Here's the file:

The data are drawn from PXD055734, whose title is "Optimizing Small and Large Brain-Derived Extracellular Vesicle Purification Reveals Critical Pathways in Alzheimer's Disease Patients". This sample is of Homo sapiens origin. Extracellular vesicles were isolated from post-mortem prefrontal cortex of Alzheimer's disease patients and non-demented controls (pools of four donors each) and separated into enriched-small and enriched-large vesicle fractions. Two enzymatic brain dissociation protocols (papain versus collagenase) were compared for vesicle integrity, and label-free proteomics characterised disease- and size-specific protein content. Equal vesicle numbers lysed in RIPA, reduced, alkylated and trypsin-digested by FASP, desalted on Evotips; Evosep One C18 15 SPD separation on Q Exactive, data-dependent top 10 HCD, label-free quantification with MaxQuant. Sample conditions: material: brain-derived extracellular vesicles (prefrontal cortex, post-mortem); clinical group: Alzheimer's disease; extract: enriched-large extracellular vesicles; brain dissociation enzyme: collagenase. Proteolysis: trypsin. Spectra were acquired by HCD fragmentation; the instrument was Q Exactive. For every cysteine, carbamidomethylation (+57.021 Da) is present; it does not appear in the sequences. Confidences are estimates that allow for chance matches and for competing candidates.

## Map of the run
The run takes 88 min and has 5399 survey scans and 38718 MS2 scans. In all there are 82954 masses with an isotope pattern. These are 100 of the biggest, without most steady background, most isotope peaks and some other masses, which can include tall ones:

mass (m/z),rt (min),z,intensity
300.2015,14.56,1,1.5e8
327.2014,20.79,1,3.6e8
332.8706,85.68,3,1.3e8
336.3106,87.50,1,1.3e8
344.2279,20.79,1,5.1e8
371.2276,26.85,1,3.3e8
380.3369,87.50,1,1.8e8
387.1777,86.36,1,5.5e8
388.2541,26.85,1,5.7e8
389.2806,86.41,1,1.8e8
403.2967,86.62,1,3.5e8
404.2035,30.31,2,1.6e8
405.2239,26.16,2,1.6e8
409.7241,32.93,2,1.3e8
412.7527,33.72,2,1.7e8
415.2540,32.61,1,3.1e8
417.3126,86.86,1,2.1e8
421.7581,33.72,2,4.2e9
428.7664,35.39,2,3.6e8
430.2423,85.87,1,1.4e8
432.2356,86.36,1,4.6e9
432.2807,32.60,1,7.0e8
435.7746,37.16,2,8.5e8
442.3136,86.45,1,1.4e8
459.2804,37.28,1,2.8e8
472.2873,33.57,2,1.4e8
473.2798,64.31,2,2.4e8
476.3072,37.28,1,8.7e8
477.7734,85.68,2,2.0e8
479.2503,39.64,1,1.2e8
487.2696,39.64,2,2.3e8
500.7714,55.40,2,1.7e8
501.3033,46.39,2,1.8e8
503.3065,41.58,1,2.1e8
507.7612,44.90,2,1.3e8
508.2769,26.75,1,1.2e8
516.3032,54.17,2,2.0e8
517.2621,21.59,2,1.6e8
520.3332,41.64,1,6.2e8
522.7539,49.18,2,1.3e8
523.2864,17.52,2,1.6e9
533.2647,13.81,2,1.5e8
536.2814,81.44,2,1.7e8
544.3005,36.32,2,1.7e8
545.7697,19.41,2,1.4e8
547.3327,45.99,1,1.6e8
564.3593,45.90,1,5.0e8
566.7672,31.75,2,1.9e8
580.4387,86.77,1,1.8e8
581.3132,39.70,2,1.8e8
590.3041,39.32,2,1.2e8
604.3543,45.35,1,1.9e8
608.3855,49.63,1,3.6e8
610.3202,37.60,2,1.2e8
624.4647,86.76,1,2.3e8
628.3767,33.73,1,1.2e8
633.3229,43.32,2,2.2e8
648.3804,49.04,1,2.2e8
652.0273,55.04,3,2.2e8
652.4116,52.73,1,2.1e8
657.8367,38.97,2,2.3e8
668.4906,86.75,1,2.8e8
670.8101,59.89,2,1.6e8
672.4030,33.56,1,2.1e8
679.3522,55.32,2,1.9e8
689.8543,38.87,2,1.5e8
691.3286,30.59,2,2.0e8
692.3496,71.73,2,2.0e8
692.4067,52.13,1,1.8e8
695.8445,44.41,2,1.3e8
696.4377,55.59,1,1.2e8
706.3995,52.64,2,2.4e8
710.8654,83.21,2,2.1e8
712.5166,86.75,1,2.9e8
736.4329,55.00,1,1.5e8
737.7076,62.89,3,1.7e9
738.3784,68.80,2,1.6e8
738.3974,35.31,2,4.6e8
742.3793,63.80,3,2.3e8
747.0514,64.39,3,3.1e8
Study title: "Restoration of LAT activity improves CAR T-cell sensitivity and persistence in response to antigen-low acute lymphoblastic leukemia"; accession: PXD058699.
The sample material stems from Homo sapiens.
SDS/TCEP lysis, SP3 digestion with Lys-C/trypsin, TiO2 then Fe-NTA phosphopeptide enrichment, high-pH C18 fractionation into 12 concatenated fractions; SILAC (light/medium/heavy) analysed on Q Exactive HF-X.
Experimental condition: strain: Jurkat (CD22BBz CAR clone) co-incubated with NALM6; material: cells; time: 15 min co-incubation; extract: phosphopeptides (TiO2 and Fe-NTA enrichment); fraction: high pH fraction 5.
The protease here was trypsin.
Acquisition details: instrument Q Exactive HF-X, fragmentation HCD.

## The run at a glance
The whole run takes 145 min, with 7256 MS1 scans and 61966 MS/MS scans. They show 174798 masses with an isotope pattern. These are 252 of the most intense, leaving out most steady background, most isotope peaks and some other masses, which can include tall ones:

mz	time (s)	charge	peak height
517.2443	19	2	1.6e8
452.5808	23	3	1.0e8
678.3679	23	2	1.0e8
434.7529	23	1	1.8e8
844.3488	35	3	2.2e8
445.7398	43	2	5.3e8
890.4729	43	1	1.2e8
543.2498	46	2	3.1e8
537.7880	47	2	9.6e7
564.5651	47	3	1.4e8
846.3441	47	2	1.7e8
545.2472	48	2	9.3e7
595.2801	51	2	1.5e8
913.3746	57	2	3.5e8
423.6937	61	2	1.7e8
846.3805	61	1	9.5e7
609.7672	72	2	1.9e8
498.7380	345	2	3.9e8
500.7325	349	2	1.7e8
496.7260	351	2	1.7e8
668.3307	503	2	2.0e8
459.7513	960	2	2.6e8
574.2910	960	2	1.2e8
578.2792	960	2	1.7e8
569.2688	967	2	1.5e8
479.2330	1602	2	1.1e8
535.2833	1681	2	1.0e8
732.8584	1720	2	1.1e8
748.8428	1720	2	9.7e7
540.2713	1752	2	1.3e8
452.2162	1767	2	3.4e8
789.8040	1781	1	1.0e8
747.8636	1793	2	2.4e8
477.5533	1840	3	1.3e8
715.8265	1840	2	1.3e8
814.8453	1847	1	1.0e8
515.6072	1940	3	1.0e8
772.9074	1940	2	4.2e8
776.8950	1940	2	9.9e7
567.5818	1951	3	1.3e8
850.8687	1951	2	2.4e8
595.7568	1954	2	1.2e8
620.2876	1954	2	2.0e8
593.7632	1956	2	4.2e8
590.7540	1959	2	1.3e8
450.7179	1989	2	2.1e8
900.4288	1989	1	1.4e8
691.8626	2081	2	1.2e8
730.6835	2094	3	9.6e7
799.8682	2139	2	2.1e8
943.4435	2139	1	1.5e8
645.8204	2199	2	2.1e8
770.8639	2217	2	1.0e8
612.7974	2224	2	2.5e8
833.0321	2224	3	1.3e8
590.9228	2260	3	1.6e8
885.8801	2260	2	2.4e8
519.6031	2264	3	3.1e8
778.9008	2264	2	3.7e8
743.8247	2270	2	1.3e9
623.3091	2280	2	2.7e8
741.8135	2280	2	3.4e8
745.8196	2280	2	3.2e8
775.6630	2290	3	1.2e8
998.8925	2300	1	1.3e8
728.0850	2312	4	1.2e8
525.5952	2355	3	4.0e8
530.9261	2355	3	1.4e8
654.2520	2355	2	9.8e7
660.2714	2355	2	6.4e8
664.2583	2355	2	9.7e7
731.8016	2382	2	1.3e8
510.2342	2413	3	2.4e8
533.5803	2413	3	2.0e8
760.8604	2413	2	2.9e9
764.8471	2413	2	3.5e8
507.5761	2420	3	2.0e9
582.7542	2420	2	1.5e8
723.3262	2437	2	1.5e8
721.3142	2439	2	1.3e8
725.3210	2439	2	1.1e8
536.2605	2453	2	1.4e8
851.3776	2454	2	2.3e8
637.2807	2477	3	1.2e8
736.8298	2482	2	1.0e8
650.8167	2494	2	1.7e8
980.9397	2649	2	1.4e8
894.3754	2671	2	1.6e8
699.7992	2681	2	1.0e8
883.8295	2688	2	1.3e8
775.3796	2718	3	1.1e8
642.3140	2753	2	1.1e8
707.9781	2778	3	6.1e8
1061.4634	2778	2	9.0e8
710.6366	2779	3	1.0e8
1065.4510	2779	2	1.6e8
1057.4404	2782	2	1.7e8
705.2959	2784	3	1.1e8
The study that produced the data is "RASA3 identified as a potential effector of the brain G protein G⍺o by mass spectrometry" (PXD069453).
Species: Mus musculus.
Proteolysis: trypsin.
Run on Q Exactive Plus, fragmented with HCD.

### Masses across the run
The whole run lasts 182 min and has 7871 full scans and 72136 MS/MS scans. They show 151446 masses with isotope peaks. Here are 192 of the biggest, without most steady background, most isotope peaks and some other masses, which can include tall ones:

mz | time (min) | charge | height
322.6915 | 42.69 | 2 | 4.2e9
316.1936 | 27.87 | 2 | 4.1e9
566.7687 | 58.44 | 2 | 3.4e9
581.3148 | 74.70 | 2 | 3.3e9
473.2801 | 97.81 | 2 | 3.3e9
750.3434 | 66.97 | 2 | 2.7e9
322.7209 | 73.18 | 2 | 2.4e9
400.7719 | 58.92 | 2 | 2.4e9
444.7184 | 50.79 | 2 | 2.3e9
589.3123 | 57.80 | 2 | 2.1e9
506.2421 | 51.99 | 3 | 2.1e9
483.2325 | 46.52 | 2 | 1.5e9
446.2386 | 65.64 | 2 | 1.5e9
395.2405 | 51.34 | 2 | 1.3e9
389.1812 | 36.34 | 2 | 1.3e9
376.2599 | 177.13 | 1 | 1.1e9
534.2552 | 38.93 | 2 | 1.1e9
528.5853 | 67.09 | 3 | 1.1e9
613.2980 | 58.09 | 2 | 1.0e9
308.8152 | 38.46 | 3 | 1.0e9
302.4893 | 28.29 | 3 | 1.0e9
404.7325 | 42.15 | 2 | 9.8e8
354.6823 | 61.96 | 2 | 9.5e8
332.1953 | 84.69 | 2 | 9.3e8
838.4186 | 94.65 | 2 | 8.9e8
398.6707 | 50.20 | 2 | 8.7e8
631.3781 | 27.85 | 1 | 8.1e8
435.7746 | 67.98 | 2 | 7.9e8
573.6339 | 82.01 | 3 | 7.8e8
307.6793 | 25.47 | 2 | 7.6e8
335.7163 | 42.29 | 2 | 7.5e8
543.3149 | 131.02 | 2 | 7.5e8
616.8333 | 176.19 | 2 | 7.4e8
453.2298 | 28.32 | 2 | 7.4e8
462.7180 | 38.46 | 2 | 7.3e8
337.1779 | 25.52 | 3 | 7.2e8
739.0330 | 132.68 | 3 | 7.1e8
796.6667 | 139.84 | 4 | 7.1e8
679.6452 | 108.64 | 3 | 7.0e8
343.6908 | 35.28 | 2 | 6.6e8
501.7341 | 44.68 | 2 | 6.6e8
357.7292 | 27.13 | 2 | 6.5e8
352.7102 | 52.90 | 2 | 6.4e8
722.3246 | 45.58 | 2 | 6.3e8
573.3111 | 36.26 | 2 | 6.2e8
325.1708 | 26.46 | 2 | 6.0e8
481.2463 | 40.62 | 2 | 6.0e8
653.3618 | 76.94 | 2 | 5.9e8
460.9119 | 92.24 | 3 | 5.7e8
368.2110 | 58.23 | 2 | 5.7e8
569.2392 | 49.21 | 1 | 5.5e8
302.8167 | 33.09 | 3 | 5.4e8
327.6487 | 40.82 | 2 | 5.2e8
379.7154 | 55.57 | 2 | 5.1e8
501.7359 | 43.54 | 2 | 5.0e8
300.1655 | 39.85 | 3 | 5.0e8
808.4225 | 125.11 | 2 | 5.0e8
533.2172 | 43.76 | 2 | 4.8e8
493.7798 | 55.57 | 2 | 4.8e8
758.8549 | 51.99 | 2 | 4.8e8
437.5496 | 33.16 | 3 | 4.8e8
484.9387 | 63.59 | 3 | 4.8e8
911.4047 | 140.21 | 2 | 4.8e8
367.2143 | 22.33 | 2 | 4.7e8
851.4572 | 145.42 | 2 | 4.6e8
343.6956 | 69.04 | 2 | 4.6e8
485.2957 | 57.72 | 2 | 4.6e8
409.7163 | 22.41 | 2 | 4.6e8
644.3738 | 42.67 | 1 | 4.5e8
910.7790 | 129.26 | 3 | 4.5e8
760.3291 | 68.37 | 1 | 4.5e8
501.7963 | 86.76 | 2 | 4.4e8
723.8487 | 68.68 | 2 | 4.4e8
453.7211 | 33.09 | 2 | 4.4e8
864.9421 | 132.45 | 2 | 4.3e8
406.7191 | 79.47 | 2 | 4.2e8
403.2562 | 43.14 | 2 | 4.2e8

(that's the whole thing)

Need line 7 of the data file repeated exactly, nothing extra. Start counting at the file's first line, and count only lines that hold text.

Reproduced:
332.8706,85.68,3,1.3e8